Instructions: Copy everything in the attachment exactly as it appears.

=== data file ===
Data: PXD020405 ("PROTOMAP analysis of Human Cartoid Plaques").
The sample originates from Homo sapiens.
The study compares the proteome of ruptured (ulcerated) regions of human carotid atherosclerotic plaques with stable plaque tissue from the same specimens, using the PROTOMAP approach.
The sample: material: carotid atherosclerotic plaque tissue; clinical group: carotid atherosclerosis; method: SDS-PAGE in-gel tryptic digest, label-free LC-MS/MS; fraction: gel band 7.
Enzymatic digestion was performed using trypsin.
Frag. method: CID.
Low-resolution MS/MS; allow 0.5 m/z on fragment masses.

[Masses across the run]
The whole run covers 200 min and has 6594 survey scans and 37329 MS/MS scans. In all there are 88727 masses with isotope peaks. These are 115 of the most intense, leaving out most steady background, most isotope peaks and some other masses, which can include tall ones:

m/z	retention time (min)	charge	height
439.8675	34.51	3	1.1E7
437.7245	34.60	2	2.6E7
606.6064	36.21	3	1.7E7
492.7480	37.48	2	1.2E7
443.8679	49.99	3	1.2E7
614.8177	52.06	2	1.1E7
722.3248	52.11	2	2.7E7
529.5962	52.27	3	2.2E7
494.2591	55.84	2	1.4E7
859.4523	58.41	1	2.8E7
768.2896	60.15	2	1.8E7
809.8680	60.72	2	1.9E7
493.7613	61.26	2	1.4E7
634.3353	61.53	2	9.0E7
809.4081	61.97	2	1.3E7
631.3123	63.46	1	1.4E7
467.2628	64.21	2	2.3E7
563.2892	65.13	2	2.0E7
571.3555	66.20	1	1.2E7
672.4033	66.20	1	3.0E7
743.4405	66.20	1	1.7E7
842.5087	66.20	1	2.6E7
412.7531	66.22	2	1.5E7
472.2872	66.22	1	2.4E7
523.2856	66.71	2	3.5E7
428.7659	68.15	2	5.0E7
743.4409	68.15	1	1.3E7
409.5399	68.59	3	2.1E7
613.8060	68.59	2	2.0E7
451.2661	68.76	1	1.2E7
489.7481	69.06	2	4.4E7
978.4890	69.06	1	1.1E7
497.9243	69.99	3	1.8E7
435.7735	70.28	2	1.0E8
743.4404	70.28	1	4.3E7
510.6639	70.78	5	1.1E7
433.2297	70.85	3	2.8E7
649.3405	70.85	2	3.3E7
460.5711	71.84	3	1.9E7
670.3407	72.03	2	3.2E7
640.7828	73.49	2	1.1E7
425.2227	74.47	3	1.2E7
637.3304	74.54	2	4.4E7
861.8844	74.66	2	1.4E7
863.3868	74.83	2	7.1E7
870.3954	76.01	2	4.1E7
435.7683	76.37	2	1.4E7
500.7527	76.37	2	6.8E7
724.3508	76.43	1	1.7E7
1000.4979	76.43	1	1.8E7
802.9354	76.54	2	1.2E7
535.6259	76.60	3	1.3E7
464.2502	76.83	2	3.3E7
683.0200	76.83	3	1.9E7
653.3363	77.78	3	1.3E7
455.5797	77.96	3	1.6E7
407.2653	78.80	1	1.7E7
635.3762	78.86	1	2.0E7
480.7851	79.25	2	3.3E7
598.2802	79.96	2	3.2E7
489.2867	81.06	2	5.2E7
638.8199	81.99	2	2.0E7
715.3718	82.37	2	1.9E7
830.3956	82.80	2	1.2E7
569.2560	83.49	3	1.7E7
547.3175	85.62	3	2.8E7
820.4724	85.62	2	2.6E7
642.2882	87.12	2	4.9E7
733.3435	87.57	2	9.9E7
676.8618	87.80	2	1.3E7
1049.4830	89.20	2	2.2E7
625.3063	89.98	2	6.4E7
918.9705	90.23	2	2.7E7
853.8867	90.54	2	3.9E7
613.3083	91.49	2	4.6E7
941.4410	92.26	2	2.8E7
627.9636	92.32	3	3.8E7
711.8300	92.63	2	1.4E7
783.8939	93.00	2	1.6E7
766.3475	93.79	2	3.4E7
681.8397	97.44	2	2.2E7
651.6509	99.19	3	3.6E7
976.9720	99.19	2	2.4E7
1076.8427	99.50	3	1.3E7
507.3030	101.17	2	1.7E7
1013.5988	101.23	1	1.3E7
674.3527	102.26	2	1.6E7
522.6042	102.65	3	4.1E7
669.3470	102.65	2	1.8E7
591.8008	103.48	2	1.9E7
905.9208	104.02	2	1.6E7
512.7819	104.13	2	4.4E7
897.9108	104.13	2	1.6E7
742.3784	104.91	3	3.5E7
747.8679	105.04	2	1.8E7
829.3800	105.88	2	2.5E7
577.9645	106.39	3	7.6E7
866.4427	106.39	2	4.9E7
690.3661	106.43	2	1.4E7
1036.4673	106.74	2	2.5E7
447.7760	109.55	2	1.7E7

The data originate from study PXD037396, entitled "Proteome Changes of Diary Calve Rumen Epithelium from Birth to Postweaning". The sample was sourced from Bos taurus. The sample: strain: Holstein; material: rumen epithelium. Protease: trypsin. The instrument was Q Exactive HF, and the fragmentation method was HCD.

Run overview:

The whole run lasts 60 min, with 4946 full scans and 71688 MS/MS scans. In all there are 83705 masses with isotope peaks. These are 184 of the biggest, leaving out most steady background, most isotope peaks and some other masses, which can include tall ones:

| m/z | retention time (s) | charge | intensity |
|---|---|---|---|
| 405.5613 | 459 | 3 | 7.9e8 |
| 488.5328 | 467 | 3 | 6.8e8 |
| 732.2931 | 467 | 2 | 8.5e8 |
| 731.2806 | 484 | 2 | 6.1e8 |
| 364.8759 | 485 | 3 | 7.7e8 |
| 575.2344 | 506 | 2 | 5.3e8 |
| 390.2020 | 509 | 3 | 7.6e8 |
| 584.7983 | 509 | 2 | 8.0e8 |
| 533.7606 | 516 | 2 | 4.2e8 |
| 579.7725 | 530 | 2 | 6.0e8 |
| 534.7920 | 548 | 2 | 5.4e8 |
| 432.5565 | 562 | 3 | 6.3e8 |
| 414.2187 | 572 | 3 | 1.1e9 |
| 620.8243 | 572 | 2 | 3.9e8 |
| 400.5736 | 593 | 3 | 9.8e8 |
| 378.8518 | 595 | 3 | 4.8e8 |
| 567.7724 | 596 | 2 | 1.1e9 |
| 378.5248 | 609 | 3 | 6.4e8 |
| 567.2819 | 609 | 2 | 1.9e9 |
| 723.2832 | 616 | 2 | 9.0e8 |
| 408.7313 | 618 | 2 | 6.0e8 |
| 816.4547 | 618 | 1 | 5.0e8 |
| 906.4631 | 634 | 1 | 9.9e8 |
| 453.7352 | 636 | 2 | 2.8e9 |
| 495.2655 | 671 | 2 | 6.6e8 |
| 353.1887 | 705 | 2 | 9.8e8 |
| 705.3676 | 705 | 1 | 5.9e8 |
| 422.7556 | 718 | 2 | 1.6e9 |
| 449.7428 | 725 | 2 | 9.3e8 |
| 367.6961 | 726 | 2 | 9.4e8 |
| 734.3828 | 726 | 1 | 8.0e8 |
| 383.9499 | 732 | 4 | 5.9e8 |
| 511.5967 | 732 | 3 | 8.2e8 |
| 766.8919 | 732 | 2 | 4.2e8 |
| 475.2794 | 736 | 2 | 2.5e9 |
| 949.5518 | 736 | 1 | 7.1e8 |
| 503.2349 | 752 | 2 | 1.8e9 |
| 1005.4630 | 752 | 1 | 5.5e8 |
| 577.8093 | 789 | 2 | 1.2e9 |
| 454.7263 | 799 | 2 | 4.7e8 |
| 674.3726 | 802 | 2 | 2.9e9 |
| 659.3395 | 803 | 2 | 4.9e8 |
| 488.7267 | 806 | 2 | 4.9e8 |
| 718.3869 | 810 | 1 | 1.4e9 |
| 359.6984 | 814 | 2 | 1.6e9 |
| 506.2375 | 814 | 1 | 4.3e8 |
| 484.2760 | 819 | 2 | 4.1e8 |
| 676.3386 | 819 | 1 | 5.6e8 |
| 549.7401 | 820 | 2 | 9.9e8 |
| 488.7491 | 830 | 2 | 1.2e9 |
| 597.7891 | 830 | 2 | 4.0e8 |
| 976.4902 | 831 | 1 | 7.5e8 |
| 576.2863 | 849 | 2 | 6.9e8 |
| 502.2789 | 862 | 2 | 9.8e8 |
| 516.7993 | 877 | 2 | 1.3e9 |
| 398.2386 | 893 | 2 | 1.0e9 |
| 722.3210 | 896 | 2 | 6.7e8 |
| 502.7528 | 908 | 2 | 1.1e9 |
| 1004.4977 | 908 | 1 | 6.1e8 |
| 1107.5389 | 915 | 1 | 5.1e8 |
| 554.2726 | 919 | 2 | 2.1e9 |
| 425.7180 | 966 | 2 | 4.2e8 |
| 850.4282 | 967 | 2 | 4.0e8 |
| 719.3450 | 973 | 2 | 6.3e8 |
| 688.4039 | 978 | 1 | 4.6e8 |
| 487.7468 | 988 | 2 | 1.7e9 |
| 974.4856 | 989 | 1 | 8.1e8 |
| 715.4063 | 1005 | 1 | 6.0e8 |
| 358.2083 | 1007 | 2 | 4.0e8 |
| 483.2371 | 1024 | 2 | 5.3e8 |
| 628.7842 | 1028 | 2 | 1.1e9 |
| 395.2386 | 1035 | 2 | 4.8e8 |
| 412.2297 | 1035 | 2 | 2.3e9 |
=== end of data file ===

Data: PXD020405 ("PROTOMAP analysis of Human Cartoid Plaques").
The sample originates from Homo sapiens.
The study compares the proteome of ruptured (ulcerated) regions of human carotid atherosclerotic plaques with stable plaque tissue from the same specimens, using the PROTOMAP approach.
The sample: material: carotid atherosclerotic plaque tissue; clinical group: carotid atherosclerosis; method: SDS-PAGE in-gel tryptic digest, label-free LC-MS/MS; fraction: gel band 7.
Enzymatic digestion was performed using trypsin.
Frag. method: CID.
Low-resolution MS/MS; allow 0.5 m/z on fragment masses.

[Masses across the run]
The whole run covers 200 min and has 6594 survey scans and 37329 MS/MS scans. In all there are 88727 masses with isotope peaks. These are 115 of the most intense, leaving out most steady background, most isotope peaks and some other masses, which can include tall ones:

m/z	retention time (min)	charge	height
439.8675	34.51	3	1.1E7
437.7245	34.60	2	2.6E7
606.6064	36.21	3	1.7E7
492.7480	37.48	2	1.2E7
443.8679	49.99	3	1.2E7
614.8177	52.06	2	1.1E7
722.3248	52.11	2	2.7E7
529.5962	52.27	3	2.2E7
494.2591	55.84	2	1.4E7
859.4523	58.41	1	2.8E7
768.2896	60.15	2	1.8E7
809.8680	60.72	2	1.9E7
493.7613	61.26	2	1.4E7
634.3353	61.53	2	9.0E7
809.4081	61.97	2	1.3E7
631.3123	63.46	1	1.4E7
467.2628	64.21	2	2.3E7
563.2892	65.13	2	2.0E7
571.3555	66.20	1	1.2E7
672.4033	66.20	1	3.0E7
743.4405	66.20	1	1.7E7
842.5087	66.20	1	2.6E7
412.7531	66.22	2	1.5E7
472.2872	66.22	1	2.4E7
523.2856	66.71	2	3.5E7
428.7659	68.15	2	5.0E7
743.4409	68.15	1	1.3E7
409.5399	68.59	3	2.1E7
613.8060	68.59	2	2.0E7
451.2661	68.76	1	1.2E7
489.7481	69.06	2	4.4E7
978.4890	69.06	1	1.1E7
497.9243	69.99	3	1.8E7
435.7735	70.28	2	1.0E8
743.4404	70.28	1	4.3E7
510.6639	70.78	5	1.1E7
433.2297	70.85	3	2.8E7
649.3405	70.85	2	3.3E7
460.5711	71.84	3	1.9E7
670.3407	72.03	2	3.2E7
640.7828	73.49	2	1.1E7
425.2227	74.47	3	1.2E7
637.3304	74.54	2	4.4E7
861.8844	74.66	2	1.4E7
863.3868	74.83	2	7.1E7
870.3954	76.01	2	4.1E7
435.7683	76.37	2	1.4E7
500.7527	76.37	2	6.8E7
724.3508	76.43	1	1.7E7
1000.4979	76.43	1	1.8E7
802.9354	76.54	2	1.2E7
535.6259	76.60	3	1.3E7
464.2502	76.83	2	3.3E7
683.0200	76.83	3	1.9E7
653.3363	77.78	3	1.3E7
455.5797	77.96	3	1.6E7
407.2653	78.80	1	1.7E7
635.3762	78.86	1	2.0E7
480.7851	79.25	2	3.3E7
598.2802	79.96	2	3.2E7
489.2867	81.06	2	5.2E7
638.8199	81.99	2	2.0E7
715.3718	82.37	2	1.9E7
830.3956	82.80	2	1.2E7
569.2560	83.49	3	1.7E7
547.3175	85.62	3	2.8E7
820.4724	85.62	2	2.6E7
642.2882	87.12	2	4.9E7
733.3435	87.57	2	9.9E7
676.8618	87.80	2	1.3E7
1049.4830	89.20	2	2.2E7
625.3063	89.98	2	6.4E7
918.9705	90.23	2	2.7E7
853.8867	90.54	2	3.9E7
613.3083	91.49	2	4.6E7
941.4410	92.26	2	2.8E7
627.9636	92.32	3	3.8E7
711.8300	92.63	2	1.4E7
783.8939	93.00	2	1.6E7
766.3475	93.79	2	3.4E7
681.8397	97.44	2	2.2E7
651.6509	99.19	3	3.6E7
976.9720	99.19	2	2.4E7
1076.8427	99.50	3	1.3E7
507.3030	101.17	2	1.7E7
1013.5988	101.23	1	1.3E7
674.3527	102.26	2	1.6E7
522.6042	102.65	3	4.1E7
669.3470	102.65	2	1.8E7
591.8008	103.48	2	1.9E7
905.9208	104.02	2	1.6E7
512.7819	104.13	2	4.4E7
897.9108	104.13	2	1.6E7
742.3784	104.91	3	3.5E7
747.8679	105.04	2	1.8E7
829.3800	105.88	2	2.5E7
577.9645	106.39	3	7.6E7
866.4427	106.39	2	4.9E7
690.3661	106.43	2	1.4E7
1036.4673	106.74	2	2.5E7
447.7760	109.55	2	1.7E7

The data originate from study PXD037396, entitled "Proteome Changes of Diary Calve Rumen Epithelium from Birth to Postweaning". The sample was sourced from Bos taurus. The sample: strain: Holstein; material: rumen epithelium. Protease: trypsin. The instrument was Q Exactive HF, and the fragmentation method was HCD.

Run overview:

The whole run lasts 60 min, with 4946 full scans and 71688 MS/MS scans. In all there are 83705 masses with isotope peaks. These are 184 of the biggest, leaving out most steady background, most isotope peaks and some other masses, which can include tall ones:

| m/z | retention time (s) | charge | intensity |
|---|---|---|---|
| 405.5613 | 459 | 3 | 7.9e8 |
| 488.5328 | 467 | 3 | 6.8e8 |
| 732.2931 | 467 | 2 | 8.5e8 |
| 731.2806 | 484 | 2 | 6.1e8 |
| 364.8759 | 485 | 3 | 7.7e8 |
| 575.2344 | 506 | 2 | 5.3e8 |
| 390.2020 | 509 | 3 | 7.6e8 |
| 584.7983 | 509 | 2 | 8.0e8 |
| 533.7606 | 516 | 2 | 4.2e8 |
| 579.7725 | 530 | 2 | 6.0e8 |
| 534.7920 | 548 | 2 | 5.4e8 |
| 432.5565 | 562 | 3 | 6.3e8 |
| 414.2187 | 572 | 3 | 1.1e9 |
| 620.8243 | 572 | 2 | 3.9e8 |
| 400.5736 | 593 | 3 | 9.8e8 |
| 378.8518 | 595 | 3 | 4.8e8 |
| 567.7724 | 596 | 2 | 1.1e9 |
| 378.5248 | 609 | 3 | 6.4e8 |
| 567.2819 | 609 | 2 | 1.9e9 |
| 723.2832 | 616 | 2 | 9.0e8 |
| 408.7313 | 618 | 2 | 6.0e8 |
| 816.4547 | 618 | 1 | 5.0e8 |
| 906.4631 | 634 | 1 | 9.9e8 |
| 453.7352 | 636 | 2 | 2.8e9 |
| 495.2655 | 671 | 2 | 6.6e8 |
| 353.1887 | 705 | 2 | 9.8e8 |
| 705.3676 | 705 | 1 | 5.9e8 |
| 422.7556 | 718 | 2 | 1.6e9 |
| 449.7428 | 725 | 2 | 9.3e8 |
| 367.6961 | 726 | 2 | 9.4e8 |
| 734.3828 | 726 | 1 | 8.0e8 |
| 383.9499 | 732 | 4 | 5.9e8 |
| 511.5967 | 732 | 3 | 8.2e8 |
| 766.8919 | 732 | 2 | 4.2e8 |
| 475.2794 | 736 | 2 | 2.5e9 |
| 949.5518 | 736 | 1 | 7.1e8 |
| 503.2349 | 752 | 2 | 1.8e9 |
| 1005.4630 | 752 | 1 | 5.5e8 |
| 577.8093 | 789 | 2 | 1.2e9 |
| 454.7263 | 799 | 2 | 4.7e8 |
| 674.3726 | 802 | 2 | 2.9e9 |
| 659.3395 | 803 | 2 | 4.9e8 |
| 488.7267 | 806 | 2 | 4.9e8 |
| 718.3869 | 810 | 1 | 1.4e9 |
| 359.6984 | 814 | 2 | 1.6e9 |
| 506.2375 | 814 | 1 | 4.3e8 |
| 484.2760 | 819 | 2 | 4.1e8 |
| 676.3386 | 819 | 1 | 5.6e8 |
| 549.7401 | 820 | 2 | 9.9e8 |
| 488.7491 | 830 | 2 | 1.2e9 |
| 597.7891 | 830 | 2 | 4.0e8 |
| 976.4902 | 831 | 1 | 7.5e8 |
| 576.2863 | 849 | 2 | 6.9e8 |
| 502.2789 | 862 | 2 | 9.8e8 |
| 516.7993 | 877 | 2 | 1.3e9 |
| 398.2386 | 893 | 2 | 1.0e9 |
| 722.3210 | 896 | 2 | 6.7e8 |
| 502.7528 | 908 | 2 | 1.1e9 |
| 1004.4977 | 908 | 1 | 6.1e8 |
| 1107.5389 | 915 | 1 | 5.1e8 |
| 554.2726 | 919 | 2 | 2.1e9 |
| 425.7180 | 966 | 2 | 4.2e8 |
| 850.4282 | 967 | 2 | 4.0e8 |
| 719.3450 | 973 | 2 | 6.3e8 |
| 688.4039 | 978 | 1 | 4.6e8 |
| 487.7468 | 988 | 2 | 1.7e9 |
| 974.4856 | 989 | 1 | 8.1e8 |
| 715.4063 | 1005 | 1 | 6.0e8 |
| 358.2083 | 1007 | 2 | 4.0e8 |
| 483.2371 | 1024 | 2 | 5.3e8 |
| 628.7842 | 1028 | 2 | 1.1e9 |
| 395.2386 | 1035 | 2 | 4.8e8 |
| 412.2297 | 1035 | 2 | 2.3e9 |